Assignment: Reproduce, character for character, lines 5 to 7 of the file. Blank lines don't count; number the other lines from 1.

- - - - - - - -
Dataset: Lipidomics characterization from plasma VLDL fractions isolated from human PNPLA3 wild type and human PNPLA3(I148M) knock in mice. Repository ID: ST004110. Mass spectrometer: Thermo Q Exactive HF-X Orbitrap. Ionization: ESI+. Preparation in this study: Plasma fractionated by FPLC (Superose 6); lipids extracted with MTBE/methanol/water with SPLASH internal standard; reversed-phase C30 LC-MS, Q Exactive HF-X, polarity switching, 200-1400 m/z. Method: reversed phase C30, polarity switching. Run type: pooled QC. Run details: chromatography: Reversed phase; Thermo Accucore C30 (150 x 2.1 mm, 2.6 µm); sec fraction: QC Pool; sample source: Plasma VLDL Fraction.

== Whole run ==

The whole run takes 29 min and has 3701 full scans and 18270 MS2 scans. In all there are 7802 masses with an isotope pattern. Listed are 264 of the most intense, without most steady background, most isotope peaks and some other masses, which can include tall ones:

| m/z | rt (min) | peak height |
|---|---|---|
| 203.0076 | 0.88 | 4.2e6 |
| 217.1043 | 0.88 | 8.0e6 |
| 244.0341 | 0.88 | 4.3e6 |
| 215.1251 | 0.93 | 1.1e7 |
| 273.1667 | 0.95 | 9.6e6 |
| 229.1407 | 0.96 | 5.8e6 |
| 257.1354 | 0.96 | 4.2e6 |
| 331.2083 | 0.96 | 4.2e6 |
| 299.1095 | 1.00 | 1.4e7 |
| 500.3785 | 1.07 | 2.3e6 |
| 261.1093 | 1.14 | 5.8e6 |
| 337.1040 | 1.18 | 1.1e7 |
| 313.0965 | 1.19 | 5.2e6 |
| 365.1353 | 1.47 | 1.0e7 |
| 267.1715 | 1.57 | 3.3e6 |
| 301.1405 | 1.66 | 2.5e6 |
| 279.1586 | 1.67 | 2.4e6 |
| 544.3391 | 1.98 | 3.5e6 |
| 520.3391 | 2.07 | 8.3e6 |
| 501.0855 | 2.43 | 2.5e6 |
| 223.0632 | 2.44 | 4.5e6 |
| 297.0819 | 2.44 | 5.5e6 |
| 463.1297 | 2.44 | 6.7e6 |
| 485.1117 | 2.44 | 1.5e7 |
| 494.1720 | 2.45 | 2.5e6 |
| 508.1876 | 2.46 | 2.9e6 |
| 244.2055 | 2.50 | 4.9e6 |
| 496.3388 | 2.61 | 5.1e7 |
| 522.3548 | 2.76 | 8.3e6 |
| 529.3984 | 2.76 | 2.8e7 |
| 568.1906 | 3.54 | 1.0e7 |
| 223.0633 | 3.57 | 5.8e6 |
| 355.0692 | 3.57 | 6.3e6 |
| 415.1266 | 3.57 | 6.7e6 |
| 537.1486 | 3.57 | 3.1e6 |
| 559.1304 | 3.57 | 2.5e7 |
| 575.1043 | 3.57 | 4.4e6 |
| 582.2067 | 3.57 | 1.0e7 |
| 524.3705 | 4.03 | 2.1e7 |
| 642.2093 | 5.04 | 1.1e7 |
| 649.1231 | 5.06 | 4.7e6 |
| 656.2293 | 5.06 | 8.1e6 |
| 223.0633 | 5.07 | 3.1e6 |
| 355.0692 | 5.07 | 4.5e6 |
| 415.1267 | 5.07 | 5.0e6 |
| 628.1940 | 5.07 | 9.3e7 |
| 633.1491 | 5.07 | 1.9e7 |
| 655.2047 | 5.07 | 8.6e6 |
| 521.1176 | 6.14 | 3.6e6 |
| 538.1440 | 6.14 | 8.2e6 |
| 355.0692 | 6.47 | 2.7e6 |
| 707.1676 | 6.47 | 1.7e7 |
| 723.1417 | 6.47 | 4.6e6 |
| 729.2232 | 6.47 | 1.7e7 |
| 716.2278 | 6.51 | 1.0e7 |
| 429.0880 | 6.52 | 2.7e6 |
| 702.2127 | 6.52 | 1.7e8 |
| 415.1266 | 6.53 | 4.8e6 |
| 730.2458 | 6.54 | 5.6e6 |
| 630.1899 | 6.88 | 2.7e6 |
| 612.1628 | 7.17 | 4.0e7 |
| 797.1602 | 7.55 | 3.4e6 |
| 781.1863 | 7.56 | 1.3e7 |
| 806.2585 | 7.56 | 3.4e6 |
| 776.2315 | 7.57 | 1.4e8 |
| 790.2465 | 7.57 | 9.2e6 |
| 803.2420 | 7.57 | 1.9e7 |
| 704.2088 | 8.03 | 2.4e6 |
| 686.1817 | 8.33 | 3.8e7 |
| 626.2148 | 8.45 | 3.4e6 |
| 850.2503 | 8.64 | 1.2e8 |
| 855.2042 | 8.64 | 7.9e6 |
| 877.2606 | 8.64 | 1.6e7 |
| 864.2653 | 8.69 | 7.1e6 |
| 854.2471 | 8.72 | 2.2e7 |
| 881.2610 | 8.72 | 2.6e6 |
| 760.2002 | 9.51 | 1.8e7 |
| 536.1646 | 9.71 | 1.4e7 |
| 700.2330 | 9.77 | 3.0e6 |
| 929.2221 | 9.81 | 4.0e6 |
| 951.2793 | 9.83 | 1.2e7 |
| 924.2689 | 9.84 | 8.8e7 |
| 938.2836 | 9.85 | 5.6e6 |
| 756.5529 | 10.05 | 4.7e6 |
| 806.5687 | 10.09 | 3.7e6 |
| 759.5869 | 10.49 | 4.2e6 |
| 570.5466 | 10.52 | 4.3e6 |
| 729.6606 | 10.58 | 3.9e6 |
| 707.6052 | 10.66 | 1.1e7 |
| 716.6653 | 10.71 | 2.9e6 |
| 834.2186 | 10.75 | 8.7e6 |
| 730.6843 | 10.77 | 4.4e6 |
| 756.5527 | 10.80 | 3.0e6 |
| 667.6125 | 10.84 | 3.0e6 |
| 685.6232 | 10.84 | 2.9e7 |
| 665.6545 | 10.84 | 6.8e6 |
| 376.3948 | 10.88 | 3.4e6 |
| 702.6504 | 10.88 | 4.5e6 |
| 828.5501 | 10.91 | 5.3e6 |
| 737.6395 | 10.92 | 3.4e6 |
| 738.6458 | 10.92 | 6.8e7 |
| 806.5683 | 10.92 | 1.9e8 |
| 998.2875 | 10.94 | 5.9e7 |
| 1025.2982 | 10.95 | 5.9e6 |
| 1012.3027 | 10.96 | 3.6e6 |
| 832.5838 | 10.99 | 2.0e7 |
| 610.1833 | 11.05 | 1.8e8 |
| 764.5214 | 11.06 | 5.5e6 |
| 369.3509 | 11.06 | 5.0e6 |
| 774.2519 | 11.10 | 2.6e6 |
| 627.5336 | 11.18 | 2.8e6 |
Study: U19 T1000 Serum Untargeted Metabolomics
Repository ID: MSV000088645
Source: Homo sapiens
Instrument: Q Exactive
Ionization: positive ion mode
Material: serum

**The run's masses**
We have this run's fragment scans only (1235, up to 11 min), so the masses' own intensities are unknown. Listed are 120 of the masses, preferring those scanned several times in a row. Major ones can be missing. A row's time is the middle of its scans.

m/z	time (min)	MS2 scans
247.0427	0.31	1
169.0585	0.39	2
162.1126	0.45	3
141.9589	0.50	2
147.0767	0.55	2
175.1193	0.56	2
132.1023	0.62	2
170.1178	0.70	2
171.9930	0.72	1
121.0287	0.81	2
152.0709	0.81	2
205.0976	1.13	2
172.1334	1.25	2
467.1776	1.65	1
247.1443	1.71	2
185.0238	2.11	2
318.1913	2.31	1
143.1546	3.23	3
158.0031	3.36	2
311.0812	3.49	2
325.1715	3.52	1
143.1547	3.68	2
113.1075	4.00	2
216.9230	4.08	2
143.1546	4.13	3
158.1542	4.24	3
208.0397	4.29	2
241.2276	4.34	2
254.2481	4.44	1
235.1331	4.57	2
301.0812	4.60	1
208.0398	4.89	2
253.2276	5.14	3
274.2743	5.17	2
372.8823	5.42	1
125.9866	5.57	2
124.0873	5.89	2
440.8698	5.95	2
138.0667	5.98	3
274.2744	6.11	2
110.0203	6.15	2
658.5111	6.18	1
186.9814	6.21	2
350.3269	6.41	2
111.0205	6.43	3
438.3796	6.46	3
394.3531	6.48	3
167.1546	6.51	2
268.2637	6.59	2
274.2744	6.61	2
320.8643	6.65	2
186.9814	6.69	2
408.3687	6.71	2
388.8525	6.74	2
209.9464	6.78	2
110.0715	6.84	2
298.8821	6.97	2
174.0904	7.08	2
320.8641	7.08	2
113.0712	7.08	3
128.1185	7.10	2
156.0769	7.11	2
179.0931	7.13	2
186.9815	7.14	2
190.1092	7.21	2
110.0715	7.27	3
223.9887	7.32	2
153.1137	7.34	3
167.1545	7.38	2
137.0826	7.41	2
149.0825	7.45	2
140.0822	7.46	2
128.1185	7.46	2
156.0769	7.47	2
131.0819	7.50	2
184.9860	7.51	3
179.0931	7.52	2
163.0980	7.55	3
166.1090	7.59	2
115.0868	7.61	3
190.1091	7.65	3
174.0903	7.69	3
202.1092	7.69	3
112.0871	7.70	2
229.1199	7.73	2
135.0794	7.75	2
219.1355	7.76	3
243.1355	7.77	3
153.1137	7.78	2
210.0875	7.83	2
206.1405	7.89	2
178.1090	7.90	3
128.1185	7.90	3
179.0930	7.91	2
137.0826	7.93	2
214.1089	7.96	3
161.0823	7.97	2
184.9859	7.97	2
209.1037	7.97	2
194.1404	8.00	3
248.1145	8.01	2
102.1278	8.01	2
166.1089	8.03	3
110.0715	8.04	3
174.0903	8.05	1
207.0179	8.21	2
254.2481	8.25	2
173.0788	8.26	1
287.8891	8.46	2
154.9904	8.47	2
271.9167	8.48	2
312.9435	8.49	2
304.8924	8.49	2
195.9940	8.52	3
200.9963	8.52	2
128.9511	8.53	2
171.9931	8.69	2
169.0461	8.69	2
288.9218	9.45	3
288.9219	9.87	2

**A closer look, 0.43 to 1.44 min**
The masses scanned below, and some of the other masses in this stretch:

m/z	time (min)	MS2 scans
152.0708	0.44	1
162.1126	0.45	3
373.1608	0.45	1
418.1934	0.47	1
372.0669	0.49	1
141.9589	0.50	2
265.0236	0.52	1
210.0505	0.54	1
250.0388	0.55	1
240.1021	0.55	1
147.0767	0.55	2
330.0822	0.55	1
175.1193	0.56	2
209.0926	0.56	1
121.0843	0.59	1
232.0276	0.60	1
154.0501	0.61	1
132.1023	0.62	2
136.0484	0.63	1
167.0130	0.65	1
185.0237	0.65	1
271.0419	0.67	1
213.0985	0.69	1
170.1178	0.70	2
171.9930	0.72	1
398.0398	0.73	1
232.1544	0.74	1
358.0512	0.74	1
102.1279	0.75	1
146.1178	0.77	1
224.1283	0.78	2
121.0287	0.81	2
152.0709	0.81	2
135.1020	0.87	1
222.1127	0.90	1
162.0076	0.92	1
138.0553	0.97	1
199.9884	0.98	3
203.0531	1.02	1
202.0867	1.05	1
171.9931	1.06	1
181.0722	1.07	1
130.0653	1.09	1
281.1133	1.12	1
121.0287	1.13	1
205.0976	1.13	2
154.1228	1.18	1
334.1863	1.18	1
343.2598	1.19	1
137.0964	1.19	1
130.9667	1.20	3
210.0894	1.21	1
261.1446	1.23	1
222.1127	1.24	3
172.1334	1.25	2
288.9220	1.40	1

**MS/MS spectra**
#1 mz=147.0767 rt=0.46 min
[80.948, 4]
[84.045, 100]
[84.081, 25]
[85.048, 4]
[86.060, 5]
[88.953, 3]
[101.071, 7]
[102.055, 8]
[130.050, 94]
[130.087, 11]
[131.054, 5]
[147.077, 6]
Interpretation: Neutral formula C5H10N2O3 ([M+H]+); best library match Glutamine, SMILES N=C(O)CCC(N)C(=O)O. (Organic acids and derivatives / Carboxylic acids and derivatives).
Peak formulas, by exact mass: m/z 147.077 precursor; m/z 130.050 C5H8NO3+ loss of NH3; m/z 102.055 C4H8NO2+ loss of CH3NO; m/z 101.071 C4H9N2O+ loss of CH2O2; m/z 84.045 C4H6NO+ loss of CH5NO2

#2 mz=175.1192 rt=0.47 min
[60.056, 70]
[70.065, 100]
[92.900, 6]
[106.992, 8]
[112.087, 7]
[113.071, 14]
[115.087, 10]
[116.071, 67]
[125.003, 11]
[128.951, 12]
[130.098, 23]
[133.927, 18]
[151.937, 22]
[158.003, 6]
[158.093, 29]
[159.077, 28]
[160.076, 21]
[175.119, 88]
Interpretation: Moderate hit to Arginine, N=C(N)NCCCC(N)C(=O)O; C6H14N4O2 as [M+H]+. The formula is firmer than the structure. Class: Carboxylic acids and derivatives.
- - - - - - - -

|---|---|---|
| 203.0076 | 0.88 | 4.2e6 |
| 217.1043 | 0.88 | 8.0e6 |